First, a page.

Patients and physicians alike are struggling to sift through the
often-conflicting information on glucosamine and chondroitin sulfate use for
relieving osteoarthritis pain.
The most significant contribution to this confusion: A National
Institutes of Health (NIH)-funded study known as the
Glucosamine/Chondroitin Arthritis Intervention Trial (GAIT) which was
presented at the 2005 American College of Rheumatology (ACR) meeting.
In the study abstract, researchers concluded that glucosamine and
chondroitin sulfate effectively treat moderate-to-severe osteoarthritis knee
pain, according to David S. Hungerford, MD, orthopedic surgeon at The Johns
Hopkins University in Baltimore.
David S. Hungerford
From the podium, however
[the studys principal
author, Daniel O. Clegg, MD] concluded, Glucosamine and chondroitin
sulfate are no better than placebo, Hungerford told colleagues at
the 7th Annual Current Concepts in Joint Replacement Spring 2006 Meeting.
The contradictions did not stop there. This has led to a lot of
controversy in the lay public, with articles in the New York Times
saying that the GAIT study shows no significant effect of nutraceuticals, and
then Clegg appearing in a post-ACR meeting saying that there was some
significance. So, its confusing, Hungerford said.
Hungerford said that the GAIT study contradictions might be related to a
variation in evaluation methods, including the WOMAC Osteoarthritis Index and
the Outcome Measures in Rheumatology (OMERACT) score.
The GAIT study, a five-arm multicenter study beginning in 1999, enrolled
roughly 1,500 patients. Researchers randomized patients to receive glucosamine
alone, chondroitin sulfate alone, combined glucosamine and chondroitin sulfate,
Celebrex, or placebo.
Among patients with a WOMAC pain score of 125 mm to 300 mm, those taking
Celebrex reported the only statistically significant improvement
But with a WOMAC pain score [of 301 mm to 400 mm], the combination
of glucosamine and chondroitin sulfate (79.2%) is statistically significant
(P=.002), and Celebrex, interestingly enough, is not statistically
significant in this group, Hungerford said.
No response in mild pain group
Although the researchers found that glucosamine and chondroitin sulfate
effectively treated moderate-to-severe osteoarthritis, they found no response
in patients with mild pain because of a floor effect that limited
the ability to detect a response, he said.
In patients with
a low WOMAC pain stratum, celecoxib shows significant improvement, while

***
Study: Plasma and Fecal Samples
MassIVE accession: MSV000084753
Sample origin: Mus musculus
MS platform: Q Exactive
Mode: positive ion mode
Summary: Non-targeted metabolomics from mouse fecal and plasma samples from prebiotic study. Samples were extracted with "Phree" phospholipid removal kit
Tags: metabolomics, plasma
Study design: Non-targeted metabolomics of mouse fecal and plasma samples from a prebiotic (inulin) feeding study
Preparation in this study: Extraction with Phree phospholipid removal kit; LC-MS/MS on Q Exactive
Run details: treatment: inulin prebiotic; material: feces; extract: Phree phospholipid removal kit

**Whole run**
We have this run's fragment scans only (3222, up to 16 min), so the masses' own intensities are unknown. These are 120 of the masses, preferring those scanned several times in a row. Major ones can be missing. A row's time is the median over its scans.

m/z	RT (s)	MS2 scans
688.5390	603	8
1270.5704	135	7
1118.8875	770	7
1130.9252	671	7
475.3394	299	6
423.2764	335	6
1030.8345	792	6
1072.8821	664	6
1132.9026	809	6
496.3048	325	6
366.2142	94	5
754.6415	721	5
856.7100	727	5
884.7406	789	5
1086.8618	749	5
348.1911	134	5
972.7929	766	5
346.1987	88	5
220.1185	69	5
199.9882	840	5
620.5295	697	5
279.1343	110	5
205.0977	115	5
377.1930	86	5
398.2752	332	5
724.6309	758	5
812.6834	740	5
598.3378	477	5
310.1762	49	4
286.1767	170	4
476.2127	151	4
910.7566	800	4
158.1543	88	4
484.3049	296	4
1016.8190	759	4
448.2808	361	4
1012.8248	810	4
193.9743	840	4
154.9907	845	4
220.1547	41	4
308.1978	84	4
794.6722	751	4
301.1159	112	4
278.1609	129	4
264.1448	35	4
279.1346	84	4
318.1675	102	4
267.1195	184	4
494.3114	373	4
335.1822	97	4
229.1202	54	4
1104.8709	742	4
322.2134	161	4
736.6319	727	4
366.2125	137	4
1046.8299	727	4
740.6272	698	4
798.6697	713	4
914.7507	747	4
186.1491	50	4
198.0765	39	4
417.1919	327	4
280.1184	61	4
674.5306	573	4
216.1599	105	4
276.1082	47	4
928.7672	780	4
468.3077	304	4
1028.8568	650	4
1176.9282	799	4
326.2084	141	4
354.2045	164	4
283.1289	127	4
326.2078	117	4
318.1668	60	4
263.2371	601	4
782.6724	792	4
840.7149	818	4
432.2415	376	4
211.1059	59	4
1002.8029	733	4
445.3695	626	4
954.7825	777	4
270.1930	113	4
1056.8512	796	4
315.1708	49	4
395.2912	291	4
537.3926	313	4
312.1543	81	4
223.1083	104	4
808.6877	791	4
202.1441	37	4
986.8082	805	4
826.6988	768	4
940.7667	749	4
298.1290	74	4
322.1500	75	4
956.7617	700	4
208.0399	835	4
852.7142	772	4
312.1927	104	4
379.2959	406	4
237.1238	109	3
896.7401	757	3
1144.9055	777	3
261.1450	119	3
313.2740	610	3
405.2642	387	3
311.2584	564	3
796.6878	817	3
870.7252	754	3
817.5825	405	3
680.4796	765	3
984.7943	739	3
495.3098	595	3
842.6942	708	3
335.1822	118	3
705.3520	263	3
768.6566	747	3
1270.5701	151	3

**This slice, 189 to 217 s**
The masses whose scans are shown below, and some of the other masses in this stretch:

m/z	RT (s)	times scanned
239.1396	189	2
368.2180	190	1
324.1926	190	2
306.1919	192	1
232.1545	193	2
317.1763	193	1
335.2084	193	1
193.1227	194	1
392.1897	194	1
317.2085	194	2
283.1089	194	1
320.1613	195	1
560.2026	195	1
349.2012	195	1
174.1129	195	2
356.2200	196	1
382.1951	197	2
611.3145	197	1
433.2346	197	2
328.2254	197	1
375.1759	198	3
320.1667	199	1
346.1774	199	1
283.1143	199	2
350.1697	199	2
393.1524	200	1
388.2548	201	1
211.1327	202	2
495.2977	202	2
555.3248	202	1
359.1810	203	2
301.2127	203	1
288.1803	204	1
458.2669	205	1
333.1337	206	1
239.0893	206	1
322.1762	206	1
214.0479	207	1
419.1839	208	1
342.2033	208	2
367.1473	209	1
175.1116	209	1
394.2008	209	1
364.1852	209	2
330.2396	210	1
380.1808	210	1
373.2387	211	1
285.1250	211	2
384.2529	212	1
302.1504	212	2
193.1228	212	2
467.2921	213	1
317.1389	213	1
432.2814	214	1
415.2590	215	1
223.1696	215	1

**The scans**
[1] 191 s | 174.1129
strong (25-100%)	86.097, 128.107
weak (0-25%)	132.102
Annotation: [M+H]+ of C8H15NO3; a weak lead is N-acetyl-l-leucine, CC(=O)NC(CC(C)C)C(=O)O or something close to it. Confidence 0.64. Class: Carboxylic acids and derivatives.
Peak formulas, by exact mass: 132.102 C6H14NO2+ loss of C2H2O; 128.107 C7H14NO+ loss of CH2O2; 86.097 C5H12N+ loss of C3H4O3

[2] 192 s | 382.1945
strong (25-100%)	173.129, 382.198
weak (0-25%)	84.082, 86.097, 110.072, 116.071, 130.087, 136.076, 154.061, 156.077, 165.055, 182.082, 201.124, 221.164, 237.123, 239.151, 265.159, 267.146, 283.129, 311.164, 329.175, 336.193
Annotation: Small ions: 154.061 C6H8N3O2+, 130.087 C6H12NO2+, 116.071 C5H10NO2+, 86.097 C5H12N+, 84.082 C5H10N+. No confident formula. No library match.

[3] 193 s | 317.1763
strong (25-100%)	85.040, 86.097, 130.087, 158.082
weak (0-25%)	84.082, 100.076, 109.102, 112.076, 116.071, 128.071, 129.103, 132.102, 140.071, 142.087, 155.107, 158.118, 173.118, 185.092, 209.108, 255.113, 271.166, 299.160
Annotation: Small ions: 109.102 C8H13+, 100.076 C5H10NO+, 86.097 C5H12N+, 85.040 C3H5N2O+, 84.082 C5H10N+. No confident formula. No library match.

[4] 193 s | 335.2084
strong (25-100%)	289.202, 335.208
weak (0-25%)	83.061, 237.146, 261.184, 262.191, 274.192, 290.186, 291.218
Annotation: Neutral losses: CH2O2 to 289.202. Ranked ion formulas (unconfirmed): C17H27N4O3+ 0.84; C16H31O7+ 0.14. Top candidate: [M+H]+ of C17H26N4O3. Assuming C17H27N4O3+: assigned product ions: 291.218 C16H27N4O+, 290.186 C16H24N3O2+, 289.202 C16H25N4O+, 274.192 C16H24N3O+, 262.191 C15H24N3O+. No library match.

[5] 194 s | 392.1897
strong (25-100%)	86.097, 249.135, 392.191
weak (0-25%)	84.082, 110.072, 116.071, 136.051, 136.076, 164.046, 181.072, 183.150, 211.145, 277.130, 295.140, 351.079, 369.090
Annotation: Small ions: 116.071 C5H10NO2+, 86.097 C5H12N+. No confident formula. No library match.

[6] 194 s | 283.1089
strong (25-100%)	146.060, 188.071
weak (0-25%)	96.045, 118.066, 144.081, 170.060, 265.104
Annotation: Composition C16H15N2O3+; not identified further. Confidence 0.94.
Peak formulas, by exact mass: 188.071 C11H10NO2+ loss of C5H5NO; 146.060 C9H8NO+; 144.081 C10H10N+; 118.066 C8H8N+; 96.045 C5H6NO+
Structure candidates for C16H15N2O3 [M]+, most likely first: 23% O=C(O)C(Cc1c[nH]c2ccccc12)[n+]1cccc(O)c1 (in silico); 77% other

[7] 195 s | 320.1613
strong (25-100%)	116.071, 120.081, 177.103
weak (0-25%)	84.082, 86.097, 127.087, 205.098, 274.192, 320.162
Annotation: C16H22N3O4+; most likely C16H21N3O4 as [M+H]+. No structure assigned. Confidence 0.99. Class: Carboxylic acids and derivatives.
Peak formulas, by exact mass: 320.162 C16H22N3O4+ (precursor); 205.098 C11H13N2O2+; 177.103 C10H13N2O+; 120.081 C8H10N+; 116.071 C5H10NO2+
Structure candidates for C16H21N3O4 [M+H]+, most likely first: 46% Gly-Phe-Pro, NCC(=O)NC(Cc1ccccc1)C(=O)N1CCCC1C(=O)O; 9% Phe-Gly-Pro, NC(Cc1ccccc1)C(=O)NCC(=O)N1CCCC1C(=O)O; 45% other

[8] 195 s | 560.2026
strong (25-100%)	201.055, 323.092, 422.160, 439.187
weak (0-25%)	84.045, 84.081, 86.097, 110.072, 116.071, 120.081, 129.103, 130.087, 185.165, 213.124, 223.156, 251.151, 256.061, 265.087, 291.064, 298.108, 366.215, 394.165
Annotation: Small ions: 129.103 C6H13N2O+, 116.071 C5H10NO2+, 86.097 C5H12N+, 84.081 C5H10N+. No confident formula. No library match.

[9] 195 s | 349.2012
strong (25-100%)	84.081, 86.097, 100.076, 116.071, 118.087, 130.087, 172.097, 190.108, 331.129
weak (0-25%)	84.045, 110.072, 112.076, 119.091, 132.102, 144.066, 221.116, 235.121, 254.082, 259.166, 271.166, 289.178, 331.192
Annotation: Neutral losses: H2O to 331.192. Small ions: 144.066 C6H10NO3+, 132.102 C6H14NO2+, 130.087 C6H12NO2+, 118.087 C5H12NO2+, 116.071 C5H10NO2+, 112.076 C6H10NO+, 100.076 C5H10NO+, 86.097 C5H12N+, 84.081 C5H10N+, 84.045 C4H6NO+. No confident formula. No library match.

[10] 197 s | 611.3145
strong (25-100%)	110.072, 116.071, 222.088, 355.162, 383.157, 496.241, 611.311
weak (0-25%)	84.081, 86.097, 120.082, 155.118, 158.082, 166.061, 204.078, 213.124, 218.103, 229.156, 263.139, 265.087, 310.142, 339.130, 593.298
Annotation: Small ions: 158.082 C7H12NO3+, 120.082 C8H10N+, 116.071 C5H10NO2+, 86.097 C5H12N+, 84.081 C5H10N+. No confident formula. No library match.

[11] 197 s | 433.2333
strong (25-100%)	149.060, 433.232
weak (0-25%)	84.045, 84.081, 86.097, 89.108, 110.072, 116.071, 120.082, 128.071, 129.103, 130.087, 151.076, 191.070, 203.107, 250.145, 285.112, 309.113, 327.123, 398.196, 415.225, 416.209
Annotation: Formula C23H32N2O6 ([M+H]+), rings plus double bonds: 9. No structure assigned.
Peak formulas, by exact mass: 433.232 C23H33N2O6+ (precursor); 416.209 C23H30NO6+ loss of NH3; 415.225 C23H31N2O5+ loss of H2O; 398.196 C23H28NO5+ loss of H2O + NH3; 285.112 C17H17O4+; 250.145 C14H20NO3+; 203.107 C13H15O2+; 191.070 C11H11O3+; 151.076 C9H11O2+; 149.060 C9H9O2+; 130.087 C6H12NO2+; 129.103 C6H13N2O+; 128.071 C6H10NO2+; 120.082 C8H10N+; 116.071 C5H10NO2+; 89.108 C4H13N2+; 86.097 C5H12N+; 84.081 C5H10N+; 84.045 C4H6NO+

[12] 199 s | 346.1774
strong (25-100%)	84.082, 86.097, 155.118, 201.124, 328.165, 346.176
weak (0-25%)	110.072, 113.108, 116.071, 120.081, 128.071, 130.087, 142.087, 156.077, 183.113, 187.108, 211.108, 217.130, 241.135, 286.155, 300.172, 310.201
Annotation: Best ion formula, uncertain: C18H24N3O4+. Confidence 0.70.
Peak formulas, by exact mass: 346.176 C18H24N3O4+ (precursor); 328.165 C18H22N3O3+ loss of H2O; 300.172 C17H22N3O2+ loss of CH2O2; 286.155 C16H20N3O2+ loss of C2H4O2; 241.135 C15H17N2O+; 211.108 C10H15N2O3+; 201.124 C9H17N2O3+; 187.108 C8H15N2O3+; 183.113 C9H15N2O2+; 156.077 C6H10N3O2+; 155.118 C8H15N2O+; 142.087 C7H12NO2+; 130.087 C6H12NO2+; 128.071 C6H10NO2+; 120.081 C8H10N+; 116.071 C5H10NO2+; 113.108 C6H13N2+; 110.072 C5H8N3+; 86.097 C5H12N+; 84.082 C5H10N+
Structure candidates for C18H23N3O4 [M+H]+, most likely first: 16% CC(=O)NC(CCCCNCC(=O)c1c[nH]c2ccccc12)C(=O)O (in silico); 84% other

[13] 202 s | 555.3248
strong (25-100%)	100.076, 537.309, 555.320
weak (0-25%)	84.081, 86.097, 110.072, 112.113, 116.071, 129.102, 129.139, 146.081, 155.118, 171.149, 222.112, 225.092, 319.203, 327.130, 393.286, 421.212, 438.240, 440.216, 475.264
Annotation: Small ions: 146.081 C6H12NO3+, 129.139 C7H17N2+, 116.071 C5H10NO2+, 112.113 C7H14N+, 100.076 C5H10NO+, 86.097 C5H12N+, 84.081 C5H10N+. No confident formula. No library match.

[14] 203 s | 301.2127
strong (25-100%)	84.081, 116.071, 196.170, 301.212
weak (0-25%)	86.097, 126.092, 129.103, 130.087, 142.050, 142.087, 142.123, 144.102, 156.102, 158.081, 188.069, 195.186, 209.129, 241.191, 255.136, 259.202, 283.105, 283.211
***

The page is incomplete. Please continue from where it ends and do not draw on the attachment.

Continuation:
glucosamine and chondroitin sulfate do not. But the roles are reversed on the
higher pain scale.
Source: Hungerford DS
Overall, the researchers said there was a significant improvement with
Celebrex and not for the combined glucosamine and chondroitin sulfate. However,
the researchers enrolled significantly fewer patients in the moderate-to-severe
group compared to the mild group, Hungerford said.
He also found that the WOMAC score might not be sensitive enough to
detect all changes and requires a 20% improvement for a positive response.
If you look at the OMERACT
[there] was [a] statistically
significant difference for both Celebrex and glucosamine and chondroitin
[sulfate] for the group as a whole, Hungerford said.
Three-month trial recommended
Hungerford has recommended the combined therapy in his practice for 10
years and believes that a three-month trial is the best approach. If a
patient responds, then he or she should continue. If the patient doesnt
respond, you dont continue, he said.
No study has shown negative side effects with glucosamine and
chondroitin sulfate, such as those found with some NSAIDs like Vioxx, he said.
Consequently, [the combination] is a reasonable thing to apply to your
patients, and [its] basically risk-free.
For more information:
- Clegg DO, Reda DJ, Harris CL, et al. Glucosamine, chondroitin
sulfate and the two in combination for painful knee osteoarthritis. N
Engl J Med. 2006;354:795-808.
- Hungerford D. Over-the-counter interventions: What a difference a
decade makes. #65. Presented at the 7th Annual Current Concepts in Joint
Replacement Spring 2006 Meeting. May 21-24, 2006. Las Vegas.